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Both of you are no strangers to team books but you're taking the two biggest teams in the DC Universe and putting them together for this. How is it balancing all those voices, as a writer and artist, and making sure everyone gets their just due?

Scott Godlewski: The editor is probably doing as much work as I do -- just getting me the amount of reference I need for everything. As far as putting stuff on the page, it's like doing seat planning for a wedding. You have to determine who's going to go where. There's a mental exercise to it that you really don't get on a lot of other books. Until you do it, you don't believe it but a team book is totally different from a solo book. It's all about logistics. It sounds boring but there's math to it almost in just finding the right layout of stacking people but it's a ton of fun because I like math.

Bendis: When I was a younger creator, it seemed like an impossible task. I wasn't wired for it. I dedicated a great deal of my life just to the art form of the group book. Scott's right, it's a completely different way you think about how the story is structured and with the Justice League and Legion of Super-Heroes, not only are there a lot of members, but each of them could be or are the lead of a solo title. They have enough story within themselves to lead this whole thing. There are forty people standing around that could lead the title and it's about who's perspective is most interesting at this moment. I learned that doing X-Men and Avengers and that's really the key.

I think I stole this from Roy Thomas but, when there are six people standing around, you have to decide whose perspective is the most interesting or is the omniscient perspective the most interesting. At the same time, if there's someone whose perspective is the least interesting, you have to figure out why they're standing there. There were certain X-Men comics where Colossus was in the background sometimes grilling hot dogs. He could be doing anything. I realized that maybe in the script nobody referenced Colossus so the artist figured to give him something to do.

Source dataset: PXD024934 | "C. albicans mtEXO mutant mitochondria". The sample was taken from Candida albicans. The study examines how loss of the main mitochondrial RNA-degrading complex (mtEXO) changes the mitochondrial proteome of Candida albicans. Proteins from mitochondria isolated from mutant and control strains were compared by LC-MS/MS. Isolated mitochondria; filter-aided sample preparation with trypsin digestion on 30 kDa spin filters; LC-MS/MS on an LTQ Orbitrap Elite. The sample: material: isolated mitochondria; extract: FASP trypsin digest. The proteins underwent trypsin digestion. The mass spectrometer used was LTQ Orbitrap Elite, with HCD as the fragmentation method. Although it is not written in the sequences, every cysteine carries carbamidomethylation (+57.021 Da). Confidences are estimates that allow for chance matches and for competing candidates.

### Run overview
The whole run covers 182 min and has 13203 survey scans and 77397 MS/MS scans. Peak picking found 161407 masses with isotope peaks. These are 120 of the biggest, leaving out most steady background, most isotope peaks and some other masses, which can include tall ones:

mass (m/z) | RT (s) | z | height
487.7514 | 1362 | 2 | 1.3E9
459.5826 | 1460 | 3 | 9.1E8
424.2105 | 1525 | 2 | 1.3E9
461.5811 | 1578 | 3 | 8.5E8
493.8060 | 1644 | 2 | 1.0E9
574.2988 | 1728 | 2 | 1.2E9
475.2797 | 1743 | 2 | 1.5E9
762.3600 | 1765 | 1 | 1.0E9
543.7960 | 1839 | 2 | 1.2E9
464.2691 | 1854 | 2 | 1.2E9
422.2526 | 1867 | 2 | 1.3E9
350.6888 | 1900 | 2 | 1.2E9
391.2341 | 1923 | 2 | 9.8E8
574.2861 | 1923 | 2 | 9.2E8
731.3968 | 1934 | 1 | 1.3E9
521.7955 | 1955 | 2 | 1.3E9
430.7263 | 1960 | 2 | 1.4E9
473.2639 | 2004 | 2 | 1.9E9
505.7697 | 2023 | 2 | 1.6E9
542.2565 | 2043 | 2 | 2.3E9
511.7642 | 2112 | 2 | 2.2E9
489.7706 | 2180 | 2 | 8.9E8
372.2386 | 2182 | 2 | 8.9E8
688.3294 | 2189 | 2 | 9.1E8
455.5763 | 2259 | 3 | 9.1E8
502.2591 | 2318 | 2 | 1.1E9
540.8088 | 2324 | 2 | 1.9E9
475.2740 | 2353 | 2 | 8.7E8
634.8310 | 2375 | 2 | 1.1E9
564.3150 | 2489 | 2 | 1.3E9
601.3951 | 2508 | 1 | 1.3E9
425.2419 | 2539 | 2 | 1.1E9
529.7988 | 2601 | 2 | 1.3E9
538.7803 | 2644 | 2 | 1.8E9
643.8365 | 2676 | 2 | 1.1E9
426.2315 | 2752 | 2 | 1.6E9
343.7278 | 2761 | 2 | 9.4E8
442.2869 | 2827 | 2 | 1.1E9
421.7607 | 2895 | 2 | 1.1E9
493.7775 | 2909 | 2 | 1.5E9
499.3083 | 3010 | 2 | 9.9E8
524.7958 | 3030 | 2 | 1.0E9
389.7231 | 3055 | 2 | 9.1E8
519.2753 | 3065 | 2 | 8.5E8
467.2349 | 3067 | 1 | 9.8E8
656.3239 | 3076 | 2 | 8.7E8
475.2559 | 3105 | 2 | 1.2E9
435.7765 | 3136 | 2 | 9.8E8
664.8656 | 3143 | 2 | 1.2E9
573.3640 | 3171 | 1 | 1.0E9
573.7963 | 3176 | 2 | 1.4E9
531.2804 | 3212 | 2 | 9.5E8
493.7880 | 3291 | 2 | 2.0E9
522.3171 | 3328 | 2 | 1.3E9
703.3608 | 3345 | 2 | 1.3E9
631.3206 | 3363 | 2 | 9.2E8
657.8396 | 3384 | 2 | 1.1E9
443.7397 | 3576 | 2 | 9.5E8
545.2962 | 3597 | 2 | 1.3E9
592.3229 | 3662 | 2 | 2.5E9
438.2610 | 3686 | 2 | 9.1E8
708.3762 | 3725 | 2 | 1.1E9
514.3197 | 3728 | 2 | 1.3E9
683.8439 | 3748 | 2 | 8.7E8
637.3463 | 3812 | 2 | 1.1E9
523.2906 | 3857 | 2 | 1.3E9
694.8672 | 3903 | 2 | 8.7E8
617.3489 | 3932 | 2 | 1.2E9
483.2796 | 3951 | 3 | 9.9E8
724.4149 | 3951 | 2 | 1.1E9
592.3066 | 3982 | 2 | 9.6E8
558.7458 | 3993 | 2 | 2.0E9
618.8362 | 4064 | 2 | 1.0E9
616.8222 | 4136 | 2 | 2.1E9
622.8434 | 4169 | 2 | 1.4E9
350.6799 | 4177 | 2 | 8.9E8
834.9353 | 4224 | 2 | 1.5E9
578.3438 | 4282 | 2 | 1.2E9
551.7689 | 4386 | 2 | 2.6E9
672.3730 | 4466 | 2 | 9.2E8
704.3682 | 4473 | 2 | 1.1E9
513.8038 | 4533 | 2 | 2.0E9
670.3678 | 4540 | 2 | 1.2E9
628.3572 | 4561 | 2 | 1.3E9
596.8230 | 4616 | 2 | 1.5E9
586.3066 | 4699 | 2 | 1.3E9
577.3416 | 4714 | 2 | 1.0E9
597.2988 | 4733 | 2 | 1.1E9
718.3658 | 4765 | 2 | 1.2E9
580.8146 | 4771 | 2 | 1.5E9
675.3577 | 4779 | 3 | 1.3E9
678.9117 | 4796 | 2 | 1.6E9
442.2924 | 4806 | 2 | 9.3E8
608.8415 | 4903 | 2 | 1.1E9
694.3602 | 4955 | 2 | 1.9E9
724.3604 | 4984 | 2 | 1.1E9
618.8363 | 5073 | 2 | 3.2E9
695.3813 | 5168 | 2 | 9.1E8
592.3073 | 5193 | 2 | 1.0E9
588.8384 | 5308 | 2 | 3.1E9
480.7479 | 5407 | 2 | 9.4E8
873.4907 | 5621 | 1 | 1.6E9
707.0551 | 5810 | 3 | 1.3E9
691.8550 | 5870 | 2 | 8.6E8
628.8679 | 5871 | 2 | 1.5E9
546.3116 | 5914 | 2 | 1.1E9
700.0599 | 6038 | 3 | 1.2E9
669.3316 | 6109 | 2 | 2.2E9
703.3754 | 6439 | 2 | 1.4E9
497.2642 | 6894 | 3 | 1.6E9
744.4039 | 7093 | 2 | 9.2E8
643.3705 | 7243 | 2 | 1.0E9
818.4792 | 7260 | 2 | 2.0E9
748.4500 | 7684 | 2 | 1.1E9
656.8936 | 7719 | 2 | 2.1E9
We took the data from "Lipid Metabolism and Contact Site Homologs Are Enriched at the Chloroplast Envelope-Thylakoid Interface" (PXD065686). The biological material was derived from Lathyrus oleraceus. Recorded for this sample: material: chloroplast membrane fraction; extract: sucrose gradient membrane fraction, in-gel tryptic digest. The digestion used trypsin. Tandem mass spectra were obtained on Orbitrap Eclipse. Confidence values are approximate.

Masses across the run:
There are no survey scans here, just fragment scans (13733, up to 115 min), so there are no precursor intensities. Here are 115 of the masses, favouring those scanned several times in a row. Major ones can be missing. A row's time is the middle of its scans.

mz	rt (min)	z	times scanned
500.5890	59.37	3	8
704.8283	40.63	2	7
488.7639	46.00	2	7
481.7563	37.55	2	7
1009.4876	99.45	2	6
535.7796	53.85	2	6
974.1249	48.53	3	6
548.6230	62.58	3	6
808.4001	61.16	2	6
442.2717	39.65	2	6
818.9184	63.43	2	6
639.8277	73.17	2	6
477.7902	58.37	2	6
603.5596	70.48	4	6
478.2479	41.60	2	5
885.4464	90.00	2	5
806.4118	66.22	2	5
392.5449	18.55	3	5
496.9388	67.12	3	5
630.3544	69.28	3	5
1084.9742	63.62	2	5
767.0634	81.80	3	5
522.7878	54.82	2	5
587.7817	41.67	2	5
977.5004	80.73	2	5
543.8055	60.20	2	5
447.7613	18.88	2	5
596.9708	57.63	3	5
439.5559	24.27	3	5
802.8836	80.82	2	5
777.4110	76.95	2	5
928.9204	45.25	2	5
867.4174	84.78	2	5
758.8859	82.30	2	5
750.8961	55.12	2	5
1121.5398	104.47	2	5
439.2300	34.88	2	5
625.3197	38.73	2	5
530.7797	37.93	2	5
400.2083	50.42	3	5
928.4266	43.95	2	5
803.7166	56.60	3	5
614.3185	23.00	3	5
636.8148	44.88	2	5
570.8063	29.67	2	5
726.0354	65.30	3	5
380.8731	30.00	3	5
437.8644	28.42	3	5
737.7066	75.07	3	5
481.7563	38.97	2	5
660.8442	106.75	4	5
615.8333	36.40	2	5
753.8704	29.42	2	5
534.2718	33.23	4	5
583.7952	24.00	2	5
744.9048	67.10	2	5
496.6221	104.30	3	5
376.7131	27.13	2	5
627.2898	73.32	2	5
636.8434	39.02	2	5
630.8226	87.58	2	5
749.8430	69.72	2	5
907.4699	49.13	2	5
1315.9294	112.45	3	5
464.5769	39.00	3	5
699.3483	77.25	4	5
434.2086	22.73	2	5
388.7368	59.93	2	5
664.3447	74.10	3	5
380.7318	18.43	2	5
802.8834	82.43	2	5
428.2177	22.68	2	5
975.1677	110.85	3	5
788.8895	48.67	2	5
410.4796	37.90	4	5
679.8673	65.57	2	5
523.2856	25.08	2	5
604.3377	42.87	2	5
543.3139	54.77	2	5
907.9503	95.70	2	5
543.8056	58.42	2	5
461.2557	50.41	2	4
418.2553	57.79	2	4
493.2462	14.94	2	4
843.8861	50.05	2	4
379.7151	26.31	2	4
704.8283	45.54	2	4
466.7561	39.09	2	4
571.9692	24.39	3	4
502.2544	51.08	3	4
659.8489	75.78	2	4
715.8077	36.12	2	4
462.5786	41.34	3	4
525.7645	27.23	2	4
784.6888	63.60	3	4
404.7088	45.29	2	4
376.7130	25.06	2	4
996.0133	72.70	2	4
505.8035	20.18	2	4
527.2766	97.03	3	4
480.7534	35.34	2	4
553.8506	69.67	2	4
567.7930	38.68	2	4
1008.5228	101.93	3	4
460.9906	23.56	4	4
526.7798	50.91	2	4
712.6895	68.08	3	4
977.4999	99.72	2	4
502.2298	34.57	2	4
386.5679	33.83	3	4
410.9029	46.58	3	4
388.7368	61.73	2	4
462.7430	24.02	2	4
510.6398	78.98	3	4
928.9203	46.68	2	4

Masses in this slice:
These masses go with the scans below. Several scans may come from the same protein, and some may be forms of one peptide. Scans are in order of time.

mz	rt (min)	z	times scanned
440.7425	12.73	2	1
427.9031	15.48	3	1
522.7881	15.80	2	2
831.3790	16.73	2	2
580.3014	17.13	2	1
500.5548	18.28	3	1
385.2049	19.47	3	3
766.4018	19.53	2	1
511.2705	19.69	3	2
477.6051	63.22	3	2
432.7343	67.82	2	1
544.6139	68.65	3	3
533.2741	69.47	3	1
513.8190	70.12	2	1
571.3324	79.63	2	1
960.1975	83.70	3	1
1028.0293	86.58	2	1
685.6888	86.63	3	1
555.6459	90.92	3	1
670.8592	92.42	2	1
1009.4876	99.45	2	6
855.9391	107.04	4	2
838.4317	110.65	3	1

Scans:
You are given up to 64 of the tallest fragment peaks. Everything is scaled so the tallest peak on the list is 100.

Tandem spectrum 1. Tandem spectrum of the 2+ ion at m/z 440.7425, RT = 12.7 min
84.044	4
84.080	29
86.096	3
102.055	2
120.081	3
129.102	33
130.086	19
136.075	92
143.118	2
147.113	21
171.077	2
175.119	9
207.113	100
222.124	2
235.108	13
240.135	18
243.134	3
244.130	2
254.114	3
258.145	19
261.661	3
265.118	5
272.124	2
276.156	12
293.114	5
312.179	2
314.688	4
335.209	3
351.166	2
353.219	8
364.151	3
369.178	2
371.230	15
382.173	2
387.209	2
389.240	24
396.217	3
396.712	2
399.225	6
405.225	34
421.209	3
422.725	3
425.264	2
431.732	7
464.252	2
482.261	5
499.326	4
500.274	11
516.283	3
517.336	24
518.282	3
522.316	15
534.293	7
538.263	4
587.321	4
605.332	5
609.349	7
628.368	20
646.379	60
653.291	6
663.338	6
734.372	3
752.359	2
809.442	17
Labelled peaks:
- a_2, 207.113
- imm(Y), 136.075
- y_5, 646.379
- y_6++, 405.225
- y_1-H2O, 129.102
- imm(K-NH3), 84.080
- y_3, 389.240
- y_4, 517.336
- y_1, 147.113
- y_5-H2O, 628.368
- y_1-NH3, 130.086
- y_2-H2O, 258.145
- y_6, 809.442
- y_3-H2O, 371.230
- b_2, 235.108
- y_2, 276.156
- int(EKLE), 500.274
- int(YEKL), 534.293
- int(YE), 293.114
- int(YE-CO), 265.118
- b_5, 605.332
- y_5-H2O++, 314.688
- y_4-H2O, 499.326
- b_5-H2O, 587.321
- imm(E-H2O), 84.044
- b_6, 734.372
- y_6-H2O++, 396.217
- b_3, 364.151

I go through the story from as many perspectives as possible to see what they think of this. Is it interesting at the moment or will it be interesting later because it could be important later? I make sure nobody's being ignored, and if they're not being dealt with at all, why are they standing there? It gets harder with more members -- when it's six people in a group it's easier to wrangle, but when it goes from six people to 34, it's a little harder to get them all on the bus. That's the part I like to dance around and Legion always felt that way. There's this one group and another group and a third group that could be doing something even more interesting. It's balancing that expectation with actual solid storytelling where everyone is getting their due.

[With Justice League vs. Legion of Super-Heroes] it's not just dealing with different perspectives but they're from different planets, perceiving information and the environment differently. Some can breathe on Earth better than other places and some can't: that changes their perspective on this.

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In terms of perspective, if there's a hero that can stand up against the Great Darkness, it's a hero literally powered by light and you've got Gold Lantern front and center in this first issue. Does he have his own hero's journey through this?